The Republican Party in Georgia is eating itself from the inside out over election controversy in 2020. How can we expect to win in 2022, 2024, and on into the future if we refuse to move forward? The issue at hand is not believing in the legitimacy of the 2020 election. The issue is the lack of willingness to move forward and accept the results.

At this point, nothing will change. Joe Biden is the president of the United States and will likely remain in office until noon on Jan. 20, 2025. If Republicans refuse to unite behind Republican candidates and stop tearing the party apart, Joe Biden will be sworn in again on this day. Even worse, proven conservatives like Brian Kemp will surely lose to RINO’s like Vernon Jones, or worse, to Stacey Abrams.

The Republican Party, and conservative values, are in danger in Georgia. The only way to regain a foothold in this state is to unite behind morals and leave the former president in the past. Gov. Kemp, Georgia Secretary of State Brad Raffensperger, and Attorney General Carr followed the law. They did what they could. Georgia should be proud to have a team of leaders that are willing to stand up to the president of the United States, knowing that they are risking their careers, and still do the right thing.

I have had the privilege to be involved in Georgia politics for quite some time, and most recently worked under the Gold Dome. When asked of me, “how did you deal with all of the division day-to-day” I replied, “As soon as you walk through the doors, you’re all on the same team. You all want the same thing, what’s best for Georgia. We just tend to have different ways to get there. You have to keep that in mind.” That is still how I feel, even following the 2021 state Republican Party convention, despite how difficult it proved for me to sit in the room at times. I fear, though, that it won’t be like that for long.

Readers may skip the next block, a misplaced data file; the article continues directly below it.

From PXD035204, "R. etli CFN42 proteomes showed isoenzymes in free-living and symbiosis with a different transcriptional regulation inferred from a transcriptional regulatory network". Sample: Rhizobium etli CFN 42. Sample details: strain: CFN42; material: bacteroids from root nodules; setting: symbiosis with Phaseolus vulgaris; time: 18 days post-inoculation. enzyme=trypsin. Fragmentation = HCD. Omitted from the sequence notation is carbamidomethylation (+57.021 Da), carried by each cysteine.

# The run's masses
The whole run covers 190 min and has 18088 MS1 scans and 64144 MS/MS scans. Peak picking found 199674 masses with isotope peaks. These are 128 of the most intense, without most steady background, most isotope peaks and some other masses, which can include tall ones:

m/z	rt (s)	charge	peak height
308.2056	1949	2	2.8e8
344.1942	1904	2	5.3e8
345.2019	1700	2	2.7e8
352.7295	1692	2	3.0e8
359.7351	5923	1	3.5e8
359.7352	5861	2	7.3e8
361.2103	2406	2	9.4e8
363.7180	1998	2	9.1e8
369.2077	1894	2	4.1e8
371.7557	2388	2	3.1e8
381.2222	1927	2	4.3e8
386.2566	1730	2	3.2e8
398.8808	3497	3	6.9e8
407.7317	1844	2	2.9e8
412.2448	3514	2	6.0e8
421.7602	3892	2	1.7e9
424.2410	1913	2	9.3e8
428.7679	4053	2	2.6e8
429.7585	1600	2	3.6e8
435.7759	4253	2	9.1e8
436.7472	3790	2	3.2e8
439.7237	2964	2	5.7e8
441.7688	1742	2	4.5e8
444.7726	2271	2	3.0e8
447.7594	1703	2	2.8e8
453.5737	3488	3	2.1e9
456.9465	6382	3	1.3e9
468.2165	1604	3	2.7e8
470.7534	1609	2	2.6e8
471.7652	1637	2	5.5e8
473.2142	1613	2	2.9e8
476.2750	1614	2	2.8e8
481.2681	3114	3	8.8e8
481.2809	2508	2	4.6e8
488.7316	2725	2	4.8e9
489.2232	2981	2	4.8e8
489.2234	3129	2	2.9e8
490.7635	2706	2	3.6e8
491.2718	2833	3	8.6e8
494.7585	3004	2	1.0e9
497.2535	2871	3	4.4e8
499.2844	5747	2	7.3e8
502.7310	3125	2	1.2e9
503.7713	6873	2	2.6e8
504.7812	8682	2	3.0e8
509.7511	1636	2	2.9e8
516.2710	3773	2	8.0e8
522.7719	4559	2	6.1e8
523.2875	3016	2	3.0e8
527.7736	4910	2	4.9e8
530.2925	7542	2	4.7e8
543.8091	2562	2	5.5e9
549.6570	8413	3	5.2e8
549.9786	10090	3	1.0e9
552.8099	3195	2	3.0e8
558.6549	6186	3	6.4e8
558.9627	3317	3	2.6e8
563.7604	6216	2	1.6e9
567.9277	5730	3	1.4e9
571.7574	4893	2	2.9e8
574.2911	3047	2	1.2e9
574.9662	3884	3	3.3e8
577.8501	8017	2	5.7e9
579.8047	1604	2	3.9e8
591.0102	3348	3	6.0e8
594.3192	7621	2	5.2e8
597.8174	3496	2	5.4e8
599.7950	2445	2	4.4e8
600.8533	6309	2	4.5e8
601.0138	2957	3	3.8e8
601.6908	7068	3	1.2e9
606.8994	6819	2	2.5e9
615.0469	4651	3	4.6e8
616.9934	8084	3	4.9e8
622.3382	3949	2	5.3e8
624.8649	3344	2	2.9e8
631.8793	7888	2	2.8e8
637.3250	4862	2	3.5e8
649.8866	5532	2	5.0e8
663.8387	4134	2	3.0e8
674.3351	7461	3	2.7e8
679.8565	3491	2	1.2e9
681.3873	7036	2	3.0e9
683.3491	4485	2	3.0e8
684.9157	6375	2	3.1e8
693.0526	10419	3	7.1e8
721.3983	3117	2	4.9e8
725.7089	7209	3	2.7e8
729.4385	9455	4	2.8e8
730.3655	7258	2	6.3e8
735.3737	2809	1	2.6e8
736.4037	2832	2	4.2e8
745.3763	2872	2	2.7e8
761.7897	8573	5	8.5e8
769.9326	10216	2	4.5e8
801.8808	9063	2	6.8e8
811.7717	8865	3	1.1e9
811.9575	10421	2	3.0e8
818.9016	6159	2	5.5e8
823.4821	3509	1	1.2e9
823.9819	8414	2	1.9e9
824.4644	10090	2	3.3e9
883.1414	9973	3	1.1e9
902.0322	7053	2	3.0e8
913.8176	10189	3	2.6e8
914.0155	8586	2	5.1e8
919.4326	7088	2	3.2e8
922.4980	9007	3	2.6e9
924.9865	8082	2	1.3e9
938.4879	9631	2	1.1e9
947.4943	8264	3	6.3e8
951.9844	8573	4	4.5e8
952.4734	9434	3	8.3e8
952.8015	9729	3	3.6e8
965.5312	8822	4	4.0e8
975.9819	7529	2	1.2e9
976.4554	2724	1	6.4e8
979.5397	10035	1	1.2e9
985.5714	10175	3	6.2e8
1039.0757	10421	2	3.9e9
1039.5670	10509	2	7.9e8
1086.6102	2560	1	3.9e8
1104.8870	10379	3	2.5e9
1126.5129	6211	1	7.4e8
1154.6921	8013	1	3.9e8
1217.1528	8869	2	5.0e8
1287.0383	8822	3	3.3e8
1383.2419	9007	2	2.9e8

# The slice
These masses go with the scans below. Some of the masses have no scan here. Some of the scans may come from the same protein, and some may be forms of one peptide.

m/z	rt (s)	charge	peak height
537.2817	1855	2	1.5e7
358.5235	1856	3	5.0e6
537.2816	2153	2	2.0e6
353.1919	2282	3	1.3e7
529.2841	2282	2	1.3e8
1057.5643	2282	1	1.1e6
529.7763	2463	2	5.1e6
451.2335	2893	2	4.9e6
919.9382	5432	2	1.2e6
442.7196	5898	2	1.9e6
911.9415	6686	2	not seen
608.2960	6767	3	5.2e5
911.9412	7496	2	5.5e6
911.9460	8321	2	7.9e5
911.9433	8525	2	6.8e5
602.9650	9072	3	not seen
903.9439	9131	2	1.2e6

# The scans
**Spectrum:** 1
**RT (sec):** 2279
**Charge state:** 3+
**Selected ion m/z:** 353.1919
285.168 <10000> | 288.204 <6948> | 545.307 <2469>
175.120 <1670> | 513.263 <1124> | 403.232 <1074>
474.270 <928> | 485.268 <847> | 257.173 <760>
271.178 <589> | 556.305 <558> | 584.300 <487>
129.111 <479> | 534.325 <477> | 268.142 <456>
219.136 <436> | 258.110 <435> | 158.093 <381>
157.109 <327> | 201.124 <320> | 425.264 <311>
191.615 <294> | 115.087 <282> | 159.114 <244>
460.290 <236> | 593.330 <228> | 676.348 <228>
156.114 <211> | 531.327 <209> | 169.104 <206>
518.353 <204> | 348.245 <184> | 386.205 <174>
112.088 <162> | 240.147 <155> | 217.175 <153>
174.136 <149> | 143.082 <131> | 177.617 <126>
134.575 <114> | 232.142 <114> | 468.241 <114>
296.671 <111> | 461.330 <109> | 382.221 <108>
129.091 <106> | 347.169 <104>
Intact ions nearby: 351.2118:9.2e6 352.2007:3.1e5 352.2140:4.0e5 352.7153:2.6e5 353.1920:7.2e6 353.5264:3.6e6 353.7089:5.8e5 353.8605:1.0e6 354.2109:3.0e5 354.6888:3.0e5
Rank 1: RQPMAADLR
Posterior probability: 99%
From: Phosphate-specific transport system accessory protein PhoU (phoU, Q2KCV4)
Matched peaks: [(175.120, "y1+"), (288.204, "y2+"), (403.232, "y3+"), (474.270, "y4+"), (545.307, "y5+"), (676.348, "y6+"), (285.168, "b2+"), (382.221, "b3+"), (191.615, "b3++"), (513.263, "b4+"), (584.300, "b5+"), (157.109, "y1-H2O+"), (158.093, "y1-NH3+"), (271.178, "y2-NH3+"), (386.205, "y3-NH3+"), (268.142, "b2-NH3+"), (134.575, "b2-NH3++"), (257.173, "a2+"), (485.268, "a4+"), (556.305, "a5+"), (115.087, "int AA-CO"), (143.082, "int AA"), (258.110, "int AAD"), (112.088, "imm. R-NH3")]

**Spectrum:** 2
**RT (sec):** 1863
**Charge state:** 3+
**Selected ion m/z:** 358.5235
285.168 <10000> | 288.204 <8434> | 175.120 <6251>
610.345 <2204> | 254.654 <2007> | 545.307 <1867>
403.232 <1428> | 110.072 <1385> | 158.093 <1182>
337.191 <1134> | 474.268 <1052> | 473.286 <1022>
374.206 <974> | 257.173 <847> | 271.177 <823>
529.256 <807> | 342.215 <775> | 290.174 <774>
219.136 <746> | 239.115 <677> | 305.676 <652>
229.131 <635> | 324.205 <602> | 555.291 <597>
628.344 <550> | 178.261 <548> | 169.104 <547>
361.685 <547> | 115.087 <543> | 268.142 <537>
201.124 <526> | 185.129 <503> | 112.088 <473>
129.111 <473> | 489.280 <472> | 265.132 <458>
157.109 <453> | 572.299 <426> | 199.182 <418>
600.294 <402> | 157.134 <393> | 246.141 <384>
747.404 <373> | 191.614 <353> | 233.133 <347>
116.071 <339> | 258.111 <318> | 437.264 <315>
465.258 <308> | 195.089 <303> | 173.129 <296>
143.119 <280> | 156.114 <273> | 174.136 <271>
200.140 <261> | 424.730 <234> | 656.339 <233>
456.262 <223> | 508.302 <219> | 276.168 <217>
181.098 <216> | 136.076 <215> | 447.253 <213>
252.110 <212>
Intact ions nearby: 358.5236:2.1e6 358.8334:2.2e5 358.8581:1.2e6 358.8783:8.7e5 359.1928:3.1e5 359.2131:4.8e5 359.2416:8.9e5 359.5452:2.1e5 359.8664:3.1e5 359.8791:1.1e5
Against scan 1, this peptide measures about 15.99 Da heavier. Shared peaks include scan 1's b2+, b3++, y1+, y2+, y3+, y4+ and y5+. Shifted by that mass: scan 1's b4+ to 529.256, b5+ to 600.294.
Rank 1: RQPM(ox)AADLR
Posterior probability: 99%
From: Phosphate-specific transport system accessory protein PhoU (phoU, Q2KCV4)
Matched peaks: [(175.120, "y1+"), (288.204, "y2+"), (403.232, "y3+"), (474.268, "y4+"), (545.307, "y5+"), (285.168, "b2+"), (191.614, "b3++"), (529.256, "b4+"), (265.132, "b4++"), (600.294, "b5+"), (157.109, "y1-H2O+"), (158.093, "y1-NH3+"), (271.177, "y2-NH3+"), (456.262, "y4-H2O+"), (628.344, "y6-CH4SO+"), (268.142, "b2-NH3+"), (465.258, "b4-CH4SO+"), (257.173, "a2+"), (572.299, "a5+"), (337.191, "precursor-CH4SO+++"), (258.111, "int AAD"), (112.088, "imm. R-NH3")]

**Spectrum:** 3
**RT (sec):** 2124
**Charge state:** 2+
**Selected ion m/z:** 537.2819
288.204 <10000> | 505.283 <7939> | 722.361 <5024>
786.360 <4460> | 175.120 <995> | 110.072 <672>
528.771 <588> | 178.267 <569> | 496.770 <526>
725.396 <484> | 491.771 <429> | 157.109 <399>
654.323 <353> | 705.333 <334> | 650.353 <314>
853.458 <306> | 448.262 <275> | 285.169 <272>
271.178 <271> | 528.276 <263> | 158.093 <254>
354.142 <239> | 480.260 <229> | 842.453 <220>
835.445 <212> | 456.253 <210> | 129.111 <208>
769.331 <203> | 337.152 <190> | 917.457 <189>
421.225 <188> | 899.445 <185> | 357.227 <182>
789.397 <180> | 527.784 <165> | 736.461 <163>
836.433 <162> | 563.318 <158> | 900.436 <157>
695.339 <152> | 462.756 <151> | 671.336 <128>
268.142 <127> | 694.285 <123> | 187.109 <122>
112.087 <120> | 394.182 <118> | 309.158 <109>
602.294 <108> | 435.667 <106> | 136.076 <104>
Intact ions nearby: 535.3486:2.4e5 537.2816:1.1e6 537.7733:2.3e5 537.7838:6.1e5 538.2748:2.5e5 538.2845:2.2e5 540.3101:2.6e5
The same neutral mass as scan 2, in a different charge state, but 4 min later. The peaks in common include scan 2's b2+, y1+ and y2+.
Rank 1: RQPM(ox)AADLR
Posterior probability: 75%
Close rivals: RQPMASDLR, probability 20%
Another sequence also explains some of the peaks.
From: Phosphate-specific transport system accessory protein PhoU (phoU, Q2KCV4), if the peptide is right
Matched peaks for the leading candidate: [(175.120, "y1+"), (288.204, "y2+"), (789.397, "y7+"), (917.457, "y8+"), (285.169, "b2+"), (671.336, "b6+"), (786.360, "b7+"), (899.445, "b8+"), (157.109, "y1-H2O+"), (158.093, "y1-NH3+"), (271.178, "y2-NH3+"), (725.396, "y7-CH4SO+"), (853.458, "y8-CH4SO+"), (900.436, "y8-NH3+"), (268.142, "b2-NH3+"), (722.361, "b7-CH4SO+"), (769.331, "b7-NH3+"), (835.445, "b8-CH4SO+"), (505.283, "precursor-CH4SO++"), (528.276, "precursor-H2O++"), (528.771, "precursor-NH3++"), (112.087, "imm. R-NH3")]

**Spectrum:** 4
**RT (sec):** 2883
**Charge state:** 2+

Washington’s warning at the time applied to a much-simpler nation. A nation that spanned only one seaboard. Ridding ourselves of political parties is impossible, but two parties is better than three. Let me remind you, the two parties are vital in a competitive democracy.

If this continues, Republicans are in danger of never holding a partisan office again. Unification, currently, is more important than anything. If we’re divided, we’re losing. If we’re losing, we’re in trouble. I fear that the Republican Party’s days are numbered if those like me don’t stand up. To borrow from an anecdote that Ambassador Randy Evans used whilst chairing the 2021 convention, I am afraid that we can’t see the light that mama left on on the porch because we are still in the woods. We’re in the woods hunting for someone to persecute for voter apathy.

Republicans must unite and support our statewide officials. Following the primaries, if we don’t stand together, we will fall apart.

Austin Futch is chairman of the Ben Hill County Republican Party and 3rd Vice Chair of the 8th District Republican Party. At 21 years old, he is the youngest chairman and member of an district executive committee in the state.